He laid himself upon the ground. Charles Henry knelt beside him, laying one hand upon his shoulder, and looked at the starry sky; a holy smile glorified his countenance. As he gazed at the moon, tender feelings were at work in his heart. He thought of his distant home—of the graves of his loved parents, upon which the moon was now shining as brightly as upon this bloody battle-field. He thought how kind and merciful God had been to preserve his friend, his only consolation, the one joy of his weary, lonesome life. The solemn stillness by which he was surrounded, the bright moon, light which illuminated the battle-field, the thought of the hard struggle of the past day, all acted strongly upon his feelings. The brave, daring soldier, Charles Henry Buschman, was once more transformed into the gentle, soft-hearted Anna Sophia Detzloff; now, when danger was past, she felt herself a weak, trembling woman. Deep, inexpressible emotion, earnest prayers to God, were busy in Anna Sophia's heart.

Kneeling upon the ground, resting on her friend, she raised her eyes heavenward, and commenced singing in an earnest, impassioned tone that glorious hymn, "Thanks unto God!" Fritz Kober, actuated by the same feelings, joined in the hymn, and here and there a comrade lent his voice to swell the anthem; it became stronger, louder, until at last, like a mighty stream, it passed over the battle-field, knocking at every heart, and urging it to prayer, finding everywhere an open ear.

The moon stood smiling above the battle-field, upon which eight thousand dead and wounded men were lying. Even the wounded, who a short time before filled the air with groans of pain and agony, raised themselves to join in the song of praise which was now sung, not by a hundred, not by a thousand, but by thirty thousand soldiers, thirty thousand heroes, who, after that bloody day had earned the right to sing "Thanks unto God."


Faint and exhausted, the king had withdrawn to his room; he was alone. To-day was the twenty-fourth of January, Frederick's birthday, and, although he had forbidden all congratulations, he could not avoid receiving the highest tribunals of Breslau, and also a few deputations of the citizens of this reconquered city. These visits wearied the king; he was grave and out of spirits. Once more alone, he could indulge in the sad memories that came over him involuntarily and forcibly. For here in Breslau he had lately experienced a bitter disappointment; every thing in the castle reminded him of the treacherous friend whom he bad loved so dearly, and who had so shamefully betrayed him.

The king was now thinking of the Bishop von Schaffgotsch. An expression of painful gloom clouded his face, he felt solitary and deserted; the cold, silent room chilled his heart, and the snow blown against the window by the howling winds, oppressed him strangely. He was more dejected and anxious than he had ever felt before a battle.

"The marquis cannot travel in such weather," he said, sighing, "and my musicians will be careful not to trust themselves upon the highway; they will imagine the snow has blocked up the way, and that it is impossible to come through. They will remain in Berlin, caring but little that I am counting the weary hours until they arrive. Yes, yes, this is an example of the almighty power of a king; a few snow-flakes are sufficient to set his commands aside, and the king remains but an impotent child of the dust. Of what avail is it that I have conquered the Austrians and the French? I have sown dragons' teeth from which new enemies will arise, new battles, perhaps new defeats. What have I gained by consecrating my heart to my friends? They are but serpents—I have nourished them in my breast, and they will sting when I least suspect them. Even those whom I still trust, forsake me now when I most need them!"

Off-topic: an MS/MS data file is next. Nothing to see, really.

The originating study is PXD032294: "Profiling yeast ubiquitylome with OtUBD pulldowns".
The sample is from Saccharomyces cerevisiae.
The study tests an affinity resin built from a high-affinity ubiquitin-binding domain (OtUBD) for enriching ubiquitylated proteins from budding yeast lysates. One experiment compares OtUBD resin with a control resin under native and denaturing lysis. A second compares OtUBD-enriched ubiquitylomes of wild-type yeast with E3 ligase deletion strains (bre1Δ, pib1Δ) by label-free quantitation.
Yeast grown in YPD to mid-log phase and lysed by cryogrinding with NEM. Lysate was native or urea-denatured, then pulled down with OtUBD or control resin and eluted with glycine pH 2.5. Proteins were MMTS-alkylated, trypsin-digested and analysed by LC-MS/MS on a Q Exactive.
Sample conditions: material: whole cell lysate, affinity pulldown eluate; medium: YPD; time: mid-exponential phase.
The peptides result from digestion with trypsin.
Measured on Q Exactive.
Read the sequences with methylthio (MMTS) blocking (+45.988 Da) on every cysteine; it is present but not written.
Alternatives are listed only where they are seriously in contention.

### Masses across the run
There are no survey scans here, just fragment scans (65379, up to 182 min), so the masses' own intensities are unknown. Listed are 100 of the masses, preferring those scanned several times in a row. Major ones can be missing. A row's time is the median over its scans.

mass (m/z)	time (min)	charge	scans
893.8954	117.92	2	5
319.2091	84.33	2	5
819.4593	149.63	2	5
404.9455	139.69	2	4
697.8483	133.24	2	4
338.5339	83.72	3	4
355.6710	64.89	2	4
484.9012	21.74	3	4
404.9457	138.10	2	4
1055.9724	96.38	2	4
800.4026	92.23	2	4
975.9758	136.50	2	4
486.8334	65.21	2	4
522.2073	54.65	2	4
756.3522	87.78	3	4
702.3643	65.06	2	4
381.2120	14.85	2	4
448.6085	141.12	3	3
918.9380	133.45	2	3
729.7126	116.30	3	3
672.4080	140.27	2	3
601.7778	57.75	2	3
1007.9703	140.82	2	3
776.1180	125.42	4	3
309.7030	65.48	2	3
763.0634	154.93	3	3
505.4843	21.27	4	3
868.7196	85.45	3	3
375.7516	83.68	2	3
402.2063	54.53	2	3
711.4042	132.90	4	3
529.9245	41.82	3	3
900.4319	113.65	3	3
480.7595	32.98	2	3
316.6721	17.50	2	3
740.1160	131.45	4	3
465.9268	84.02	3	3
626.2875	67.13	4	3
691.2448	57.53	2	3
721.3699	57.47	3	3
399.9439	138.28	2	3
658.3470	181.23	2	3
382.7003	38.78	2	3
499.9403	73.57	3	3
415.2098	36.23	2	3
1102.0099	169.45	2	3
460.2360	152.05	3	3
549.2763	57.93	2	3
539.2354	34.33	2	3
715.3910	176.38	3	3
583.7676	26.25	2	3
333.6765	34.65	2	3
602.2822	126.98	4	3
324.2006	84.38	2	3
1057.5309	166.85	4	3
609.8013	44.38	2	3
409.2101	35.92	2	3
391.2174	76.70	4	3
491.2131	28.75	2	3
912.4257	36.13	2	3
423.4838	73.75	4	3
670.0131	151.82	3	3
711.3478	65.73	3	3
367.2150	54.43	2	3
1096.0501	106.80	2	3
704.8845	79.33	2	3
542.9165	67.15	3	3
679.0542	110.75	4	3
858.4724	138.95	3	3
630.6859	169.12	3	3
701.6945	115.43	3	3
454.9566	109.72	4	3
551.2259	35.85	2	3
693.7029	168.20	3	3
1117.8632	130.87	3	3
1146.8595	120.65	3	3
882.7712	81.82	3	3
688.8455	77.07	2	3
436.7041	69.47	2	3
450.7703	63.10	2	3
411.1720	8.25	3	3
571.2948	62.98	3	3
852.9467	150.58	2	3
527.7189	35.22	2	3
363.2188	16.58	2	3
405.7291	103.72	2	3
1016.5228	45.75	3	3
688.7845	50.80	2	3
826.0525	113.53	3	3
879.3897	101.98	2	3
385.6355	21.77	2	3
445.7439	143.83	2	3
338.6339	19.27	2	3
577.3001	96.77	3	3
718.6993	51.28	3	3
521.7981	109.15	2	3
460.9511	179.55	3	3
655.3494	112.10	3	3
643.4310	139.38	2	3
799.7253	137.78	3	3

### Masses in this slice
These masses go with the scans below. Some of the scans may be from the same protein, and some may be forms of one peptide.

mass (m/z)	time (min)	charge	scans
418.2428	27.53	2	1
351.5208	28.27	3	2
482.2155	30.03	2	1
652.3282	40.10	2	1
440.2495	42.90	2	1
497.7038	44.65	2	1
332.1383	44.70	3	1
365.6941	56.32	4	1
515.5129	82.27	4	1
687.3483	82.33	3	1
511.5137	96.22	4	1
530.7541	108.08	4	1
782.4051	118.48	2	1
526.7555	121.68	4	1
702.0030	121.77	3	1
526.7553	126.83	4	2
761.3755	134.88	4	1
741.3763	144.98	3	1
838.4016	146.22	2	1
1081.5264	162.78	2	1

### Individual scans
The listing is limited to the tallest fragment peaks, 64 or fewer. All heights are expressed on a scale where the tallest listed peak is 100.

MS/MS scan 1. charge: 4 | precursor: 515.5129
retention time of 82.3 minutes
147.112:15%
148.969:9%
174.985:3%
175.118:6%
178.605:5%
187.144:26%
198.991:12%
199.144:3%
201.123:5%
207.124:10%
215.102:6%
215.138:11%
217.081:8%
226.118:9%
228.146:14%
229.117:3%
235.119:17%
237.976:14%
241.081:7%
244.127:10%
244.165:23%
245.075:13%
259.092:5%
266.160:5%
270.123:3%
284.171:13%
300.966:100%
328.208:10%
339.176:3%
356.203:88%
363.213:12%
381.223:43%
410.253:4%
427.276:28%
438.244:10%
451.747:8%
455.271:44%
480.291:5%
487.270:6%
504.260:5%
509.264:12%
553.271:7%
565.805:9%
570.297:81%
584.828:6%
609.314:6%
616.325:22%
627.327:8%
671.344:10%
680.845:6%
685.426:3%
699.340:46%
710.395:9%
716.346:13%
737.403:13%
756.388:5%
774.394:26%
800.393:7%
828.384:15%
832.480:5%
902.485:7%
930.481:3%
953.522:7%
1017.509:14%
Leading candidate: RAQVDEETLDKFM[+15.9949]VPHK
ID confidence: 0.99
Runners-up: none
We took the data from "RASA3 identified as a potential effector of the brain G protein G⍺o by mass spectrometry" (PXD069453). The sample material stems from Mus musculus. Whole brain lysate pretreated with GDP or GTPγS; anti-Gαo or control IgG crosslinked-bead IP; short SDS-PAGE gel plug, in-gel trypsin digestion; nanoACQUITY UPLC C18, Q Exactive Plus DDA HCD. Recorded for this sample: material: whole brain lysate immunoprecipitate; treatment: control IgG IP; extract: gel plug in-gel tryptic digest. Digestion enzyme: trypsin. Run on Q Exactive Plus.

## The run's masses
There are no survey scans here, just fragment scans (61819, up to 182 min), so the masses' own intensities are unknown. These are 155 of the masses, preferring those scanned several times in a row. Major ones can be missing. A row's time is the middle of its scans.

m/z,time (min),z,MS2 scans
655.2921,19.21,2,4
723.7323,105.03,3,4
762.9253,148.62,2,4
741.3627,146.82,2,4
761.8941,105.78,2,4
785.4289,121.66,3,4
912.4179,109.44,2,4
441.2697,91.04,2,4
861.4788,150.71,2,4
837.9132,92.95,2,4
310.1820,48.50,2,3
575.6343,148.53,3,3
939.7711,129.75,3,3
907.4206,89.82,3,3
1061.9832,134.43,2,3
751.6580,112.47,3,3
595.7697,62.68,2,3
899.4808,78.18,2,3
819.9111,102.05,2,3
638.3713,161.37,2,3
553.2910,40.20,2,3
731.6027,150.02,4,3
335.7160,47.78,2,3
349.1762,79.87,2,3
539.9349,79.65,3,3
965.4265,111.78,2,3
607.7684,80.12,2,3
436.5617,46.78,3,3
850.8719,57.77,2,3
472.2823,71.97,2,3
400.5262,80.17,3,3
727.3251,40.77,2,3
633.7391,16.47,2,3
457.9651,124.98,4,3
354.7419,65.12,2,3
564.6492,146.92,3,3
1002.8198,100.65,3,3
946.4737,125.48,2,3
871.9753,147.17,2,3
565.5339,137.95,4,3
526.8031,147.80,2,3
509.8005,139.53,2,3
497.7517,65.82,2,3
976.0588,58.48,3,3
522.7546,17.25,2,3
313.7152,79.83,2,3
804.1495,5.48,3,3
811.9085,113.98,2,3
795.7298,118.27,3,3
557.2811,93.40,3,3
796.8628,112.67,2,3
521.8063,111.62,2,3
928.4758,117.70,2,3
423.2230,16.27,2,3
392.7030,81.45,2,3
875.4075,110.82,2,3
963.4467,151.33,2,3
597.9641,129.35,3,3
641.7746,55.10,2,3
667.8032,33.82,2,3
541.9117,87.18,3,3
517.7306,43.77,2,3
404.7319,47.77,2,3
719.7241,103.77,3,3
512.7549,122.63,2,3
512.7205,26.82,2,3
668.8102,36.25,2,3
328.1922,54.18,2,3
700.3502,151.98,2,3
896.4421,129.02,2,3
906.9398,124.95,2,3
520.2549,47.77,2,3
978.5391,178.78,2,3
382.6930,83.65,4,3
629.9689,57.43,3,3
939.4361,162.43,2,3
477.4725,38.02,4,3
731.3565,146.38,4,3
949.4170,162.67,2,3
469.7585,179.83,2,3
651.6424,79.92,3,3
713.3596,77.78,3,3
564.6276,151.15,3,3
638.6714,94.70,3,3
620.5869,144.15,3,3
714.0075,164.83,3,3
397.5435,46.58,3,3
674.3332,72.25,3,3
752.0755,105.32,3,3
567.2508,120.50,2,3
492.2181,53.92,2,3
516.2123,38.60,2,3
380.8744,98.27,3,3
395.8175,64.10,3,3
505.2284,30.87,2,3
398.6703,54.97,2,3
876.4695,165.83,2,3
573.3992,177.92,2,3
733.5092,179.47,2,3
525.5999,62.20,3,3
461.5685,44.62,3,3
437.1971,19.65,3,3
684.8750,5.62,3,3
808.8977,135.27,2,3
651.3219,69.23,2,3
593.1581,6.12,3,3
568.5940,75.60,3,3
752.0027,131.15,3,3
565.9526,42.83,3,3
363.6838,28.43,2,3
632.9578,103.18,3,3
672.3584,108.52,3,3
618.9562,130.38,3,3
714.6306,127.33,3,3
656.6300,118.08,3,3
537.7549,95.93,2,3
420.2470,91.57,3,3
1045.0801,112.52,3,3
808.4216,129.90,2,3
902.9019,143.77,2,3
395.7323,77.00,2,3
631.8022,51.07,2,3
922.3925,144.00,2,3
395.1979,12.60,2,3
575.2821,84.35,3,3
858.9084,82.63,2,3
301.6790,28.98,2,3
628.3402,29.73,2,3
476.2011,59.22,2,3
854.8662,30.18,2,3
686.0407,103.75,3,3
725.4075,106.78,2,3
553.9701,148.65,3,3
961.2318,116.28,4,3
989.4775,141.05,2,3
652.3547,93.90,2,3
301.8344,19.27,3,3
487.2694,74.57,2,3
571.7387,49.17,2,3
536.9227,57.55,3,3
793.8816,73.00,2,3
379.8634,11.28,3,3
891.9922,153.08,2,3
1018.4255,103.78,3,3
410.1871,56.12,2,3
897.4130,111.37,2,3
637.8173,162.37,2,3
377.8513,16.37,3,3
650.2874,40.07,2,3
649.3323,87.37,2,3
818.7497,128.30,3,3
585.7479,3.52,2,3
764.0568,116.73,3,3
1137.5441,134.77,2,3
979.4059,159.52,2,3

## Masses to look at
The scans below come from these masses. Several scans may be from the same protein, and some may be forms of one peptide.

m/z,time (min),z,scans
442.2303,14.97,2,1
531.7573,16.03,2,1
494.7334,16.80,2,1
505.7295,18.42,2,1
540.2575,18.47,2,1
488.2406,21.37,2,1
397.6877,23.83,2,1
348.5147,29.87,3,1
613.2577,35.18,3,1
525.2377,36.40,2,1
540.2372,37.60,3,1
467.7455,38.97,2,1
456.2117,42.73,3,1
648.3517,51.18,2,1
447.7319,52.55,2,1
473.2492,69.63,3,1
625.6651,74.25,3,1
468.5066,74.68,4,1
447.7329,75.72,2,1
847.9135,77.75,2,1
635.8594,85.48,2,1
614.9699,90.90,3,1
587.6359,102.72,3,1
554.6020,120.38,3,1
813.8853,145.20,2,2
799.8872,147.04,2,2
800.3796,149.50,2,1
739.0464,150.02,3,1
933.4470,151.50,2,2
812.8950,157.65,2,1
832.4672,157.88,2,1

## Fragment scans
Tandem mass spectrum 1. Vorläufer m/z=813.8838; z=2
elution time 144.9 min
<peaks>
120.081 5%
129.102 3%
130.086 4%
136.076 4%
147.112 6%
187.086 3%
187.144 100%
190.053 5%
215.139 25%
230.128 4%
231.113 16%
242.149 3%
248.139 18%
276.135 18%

The wild storm increased, and blew a cloud of snow-flakes against the window, and the wind whistled mournfully in the chimney.

"No," murmured the king, "D'Argens will certainly not come; he will remain quietly in his beloved bed, and from there write me a touching epistle concerning the bonds of friendship. I know that when feeling does not flow from the hearts of men, it flows eloquently from ink as a pitiful compensation. But," he continued after a pause, "this is all folly! Solitude makes a dreamer of me—I am sighing for my friends as a lover sighs for his sweetheart! Am I then so entirely alone? Have I not my books? Come, Lucretius, thou friend in good and evil days; thou sage, thou who hast never left me without counsel and consolation! Come and cheer thy pupil—teach him how to laugh at this pitiful world as it deserves!"

Taking Lucretius from the table, and stretching himself upon the sofa, he commenced reading. Deep stillness surrounded him. Bells were ringing in the distance in honor of the royal birthday. The Breslauers, who had so shortly before joyfully welcomed the conquering Austrians, now desired to convince the King of Prussia that they were his zealous subjects. The evening of the kingly birthday they wished to show the joy of their hearts by a brilliant illumination.

The king still read, and became so absorbed that he did not hear the door gently opened. The tall, slender form of the Marquis d'Argens appeared at the threshold. Overcome with joyful emotions, he remained standing, and gazing with clouded eyes at the king. Composing himself, he closed the door softly behind him and advanced.

"Sire, will you forgive me for entering unannounced?"

The king sprang from his seat and held out both his hands. "Welcome, welcome! I thank you for coming."